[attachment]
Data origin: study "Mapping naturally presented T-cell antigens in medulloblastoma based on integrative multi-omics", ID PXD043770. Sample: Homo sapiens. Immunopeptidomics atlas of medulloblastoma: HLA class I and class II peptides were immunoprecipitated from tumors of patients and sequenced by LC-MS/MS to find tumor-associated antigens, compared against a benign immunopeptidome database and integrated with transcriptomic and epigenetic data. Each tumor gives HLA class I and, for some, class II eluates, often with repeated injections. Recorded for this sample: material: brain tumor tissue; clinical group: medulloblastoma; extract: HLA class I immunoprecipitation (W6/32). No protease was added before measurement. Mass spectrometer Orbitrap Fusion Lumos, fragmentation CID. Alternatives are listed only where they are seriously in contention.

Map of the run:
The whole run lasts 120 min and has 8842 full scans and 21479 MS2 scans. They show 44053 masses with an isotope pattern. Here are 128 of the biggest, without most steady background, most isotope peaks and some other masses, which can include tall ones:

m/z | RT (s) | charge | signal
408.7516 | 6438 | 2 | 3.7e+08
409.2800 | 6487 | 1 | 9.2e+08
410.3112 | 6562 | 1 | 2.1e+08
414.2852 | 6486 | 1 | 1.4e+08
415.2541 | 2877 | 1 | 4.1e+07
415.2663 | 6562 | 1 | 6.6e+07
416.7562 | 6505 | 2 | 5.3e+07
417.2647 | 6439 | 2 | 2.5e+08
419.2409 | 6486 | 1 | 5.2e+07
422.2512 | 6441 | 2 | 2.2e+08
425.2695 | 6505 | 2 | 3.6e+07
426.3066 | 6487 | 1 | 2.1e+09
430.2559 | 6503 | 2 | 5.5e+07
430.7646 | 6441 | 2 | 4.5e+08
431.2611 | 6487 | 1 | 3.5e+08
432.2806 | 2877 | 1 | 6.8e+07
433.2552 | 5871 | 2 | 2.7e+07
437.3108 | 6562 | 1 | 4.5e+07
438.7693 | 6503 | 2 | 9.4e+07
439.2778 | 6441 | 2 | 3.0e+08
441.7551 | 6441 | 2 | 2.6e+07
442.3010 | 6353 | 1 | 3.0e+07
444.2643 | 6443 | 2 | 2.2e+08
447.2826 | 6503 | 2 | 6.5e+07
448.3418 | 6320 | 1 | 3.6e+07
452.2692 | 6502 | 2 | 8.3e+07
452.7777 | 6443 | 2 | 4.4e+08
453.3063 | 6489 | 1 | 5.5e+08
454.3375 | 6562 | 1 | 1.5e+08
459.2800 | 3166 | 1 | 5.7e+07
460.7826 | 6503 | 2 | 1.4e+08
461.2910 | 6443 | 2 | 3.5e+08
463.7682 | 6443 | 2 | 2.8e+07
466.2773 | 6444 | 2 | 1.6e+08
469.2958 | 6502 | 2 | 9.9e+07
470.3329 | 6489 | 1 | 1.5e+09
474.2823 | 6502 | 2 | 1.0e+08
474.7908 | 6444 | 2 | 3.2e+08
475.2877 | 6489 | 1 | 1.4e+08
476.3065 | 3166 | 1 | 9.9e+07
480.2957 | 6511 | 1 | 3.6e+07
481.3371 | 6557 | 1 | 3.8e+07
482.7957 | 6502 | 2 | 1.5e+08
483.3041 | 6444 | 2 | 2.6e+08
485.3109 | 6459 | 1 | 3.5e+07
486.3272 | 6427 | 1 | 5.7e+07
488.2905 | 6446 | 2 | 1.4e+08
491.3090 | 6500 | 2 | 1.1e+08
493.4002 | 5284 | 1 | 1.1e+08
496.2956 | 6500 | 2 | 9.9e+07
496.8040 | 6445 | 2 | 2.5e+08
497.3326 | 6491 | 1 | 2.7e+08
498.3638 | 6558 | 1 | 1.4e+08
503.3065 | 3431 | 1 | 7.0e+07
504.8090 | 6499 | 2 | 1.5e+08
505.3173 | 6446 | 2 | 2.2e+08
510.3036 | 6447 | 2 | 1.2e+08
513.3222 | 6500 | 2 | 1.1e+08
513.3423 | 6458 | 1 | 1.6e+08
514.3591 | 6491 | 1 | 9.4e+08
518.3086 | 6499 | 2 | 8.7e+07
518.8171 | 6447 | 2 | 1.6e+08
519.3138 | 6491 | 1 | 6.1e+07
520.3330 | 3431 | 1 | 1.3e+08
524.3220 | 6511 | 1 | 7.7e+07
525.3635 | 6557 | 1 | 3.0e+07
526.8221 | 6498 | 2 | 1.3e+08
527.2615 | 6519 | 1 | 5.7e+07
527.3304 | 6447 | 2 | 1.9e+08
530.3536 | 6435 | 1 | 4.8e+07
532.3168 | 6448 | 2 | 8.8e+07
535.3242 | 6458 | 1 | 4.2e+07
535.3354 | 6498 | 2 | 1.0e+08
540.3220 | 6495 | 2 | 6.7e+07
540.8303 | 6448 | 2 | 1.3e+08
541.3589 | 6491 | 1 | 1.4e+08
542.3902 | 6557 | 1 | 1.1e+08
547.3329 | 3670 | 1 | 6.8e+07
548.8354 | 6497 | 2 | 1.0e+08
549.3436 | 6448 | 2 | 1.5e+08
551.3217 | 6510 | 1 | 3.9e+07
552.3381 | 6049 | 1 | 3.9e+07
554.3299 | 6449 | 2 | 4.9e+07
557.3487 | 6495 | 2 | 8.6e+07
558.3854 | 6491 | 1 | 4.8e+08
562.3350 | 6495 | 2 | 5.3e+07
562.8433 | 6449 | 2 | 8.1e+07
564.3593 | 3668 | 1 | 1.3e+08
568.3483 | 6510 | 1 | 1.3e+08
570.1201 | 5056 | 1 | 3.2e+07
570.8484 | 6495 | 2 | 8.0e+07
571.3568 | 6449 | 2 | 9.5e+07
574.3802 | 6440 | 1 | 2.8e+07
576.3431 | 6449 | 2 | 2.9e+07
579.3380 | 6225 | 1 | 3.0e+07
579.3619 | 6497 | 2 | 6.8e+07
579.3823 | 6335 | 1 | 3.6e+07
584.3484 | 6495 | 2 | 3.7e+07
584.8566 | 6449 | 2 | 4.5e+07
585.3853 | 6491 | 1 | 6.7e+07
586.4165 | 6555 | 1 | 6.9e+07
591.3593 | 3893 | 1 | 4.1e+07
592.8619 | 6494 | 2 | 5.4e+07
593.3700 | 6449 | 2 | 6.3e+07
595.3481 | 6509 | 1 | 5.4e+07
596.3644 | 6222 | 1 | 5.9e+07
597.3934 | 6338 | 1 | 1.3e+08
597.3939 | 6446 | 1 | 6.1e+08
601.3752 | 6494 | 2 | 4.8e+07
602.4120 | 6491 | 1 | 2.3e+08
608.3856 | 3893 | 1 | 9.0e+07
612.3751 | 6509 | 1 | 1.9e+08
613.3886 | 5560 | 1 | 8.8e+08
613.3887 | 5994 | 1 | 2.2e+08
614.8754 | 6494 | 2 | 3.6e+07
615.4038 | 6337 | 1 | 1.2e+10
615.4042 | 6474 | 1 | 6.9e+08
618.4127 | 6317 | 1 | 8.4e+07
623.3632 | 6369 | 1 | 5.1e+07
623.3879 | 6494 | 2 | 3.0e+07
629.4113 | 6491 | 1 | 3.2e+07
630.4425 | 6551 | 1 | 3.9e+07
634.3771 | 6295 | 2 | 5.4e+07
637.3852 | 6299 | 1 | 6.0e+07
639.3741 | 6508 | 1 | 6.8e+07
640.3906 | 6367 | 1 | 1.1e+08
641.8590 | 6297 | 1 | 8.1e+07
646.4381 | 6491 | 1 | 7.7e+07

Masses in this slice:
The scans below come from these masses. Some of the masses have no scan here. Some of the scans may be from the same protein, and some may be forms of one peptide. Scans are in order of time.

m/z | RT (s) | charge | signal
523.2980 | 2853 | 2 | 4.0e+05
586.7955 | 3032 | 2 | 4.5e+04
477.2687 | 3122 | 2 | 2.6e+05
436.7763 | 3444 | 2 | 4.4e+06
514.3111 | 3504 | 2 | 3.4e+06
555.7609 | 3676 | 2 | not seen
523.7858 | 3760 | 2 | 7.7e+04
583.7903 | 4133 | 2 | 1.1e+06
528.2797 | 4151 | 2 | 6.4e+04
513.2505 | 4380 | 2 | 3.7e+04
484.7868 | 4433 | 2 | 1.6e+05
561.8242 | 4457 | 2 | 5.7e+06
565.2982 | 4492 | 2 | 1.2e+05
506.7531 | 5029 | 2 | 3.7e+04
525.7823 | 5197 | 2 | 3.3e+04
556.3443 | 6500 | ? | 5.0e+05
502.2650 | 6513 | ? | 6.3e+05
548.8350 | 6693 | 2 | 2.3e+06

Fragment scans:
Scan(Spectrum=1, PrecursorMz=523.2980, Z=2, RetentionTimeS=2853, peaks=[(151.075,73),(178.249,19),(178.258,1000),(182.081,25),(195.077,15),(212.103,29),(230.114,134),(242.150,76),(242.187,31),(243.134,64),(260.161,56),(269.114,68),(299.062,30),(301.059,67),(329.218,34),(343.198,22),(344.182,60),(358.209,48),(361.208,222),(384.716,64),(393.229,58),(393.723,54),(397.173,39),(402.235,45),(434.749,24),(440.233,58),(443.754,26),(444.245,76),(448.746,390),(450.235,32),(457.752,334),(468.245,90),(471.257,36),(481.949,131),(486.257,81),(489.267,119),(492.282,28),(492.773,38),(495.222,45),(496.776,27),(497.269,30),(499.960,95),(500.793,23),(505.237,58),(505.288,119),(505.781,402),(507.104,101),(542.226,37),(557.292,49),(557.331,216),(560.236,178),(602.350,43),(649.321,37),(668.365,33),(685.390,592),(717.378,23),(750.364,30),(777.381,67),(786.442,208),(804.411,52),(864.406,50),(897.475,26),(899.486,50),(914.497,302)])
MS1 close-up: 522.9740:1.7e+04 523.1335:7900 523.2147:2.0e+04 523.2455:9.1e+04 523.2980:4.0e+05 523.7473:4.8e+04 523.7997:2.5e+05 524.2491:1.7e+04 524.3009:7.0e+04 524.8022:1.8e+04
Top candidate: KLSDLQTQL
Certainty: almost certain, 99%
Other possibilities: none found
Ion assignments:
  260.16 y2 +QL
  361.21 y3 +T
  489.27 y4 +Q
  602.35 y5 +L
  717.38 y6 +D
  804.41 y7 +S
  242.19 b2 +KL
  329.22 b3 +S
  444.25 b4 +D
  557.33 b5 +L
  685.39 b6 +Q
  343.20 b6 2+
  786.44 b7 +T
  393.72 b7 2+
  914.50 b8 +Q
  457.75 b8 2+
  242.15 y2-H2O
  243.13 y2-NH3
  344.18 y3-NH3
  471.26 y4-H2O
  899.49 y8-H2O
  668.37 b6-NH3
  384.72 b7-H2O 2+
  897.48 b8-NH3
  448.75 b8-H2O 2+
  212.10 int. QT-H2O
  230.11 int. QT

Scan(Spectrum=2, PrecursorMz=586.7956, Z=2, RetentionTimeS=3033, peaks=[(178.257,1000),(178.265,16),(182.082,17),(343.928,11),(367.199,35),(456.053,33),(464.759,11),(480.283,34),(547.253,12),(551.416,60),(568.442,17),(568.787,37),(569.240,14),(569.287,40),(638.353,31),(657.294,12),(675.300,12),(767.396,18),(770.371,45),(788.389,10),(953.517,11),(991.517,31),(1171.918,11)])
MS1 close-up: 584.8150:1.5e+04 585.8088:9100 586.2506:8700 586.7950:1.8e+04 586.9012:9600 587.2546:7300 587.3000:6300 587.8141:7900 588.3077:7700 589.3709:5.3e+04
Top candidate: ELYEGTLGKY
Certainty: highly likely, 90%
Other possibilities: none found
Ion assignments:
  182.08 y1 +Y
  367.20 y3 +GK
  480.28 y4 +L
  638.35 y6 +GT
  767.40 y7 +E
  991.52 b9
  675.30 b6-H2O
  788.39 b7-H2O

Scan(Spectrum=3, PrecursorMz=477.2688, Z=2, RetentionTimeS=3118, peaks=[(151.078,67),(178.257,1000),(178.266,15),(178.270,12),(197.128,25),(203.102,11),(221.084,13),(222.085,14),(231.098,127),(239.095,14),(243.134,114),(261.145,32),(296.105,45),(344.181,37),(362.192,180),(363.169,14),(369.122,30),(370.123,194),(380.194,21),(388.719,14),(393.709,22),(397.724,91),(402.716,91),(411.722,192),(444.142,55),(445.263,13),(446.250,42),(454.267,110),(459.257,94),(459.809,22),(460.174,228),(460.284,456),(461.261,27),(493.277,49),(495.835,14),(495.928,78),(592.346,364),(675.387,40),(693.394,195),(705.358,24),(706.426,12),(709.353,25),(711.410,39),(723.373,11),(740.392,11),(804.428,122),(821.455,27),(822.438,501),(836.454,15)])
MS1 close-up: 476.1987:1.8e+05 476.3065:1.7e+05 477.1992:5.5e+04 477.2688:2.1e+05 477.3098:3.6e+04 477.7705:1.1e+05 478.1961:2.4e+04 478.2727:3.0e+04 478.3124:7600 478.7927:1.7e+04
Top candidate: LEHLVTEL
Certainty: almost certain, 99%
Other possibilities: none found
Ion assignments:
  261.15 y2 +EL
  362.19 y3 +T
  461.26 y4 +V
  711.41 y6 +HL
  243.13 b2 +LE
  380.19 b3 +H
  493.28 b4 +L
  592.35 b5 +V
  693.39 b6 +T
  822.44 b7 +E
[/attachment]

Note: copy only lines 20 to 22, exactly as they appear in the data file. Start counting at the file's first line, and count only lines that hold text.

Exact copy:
432.2806 | 2877 | 1 | 6.8e+07
433.2552 | 5871 | 2 | 2.7e+07
437.3108 | 6562 | 1 | 4.5e+07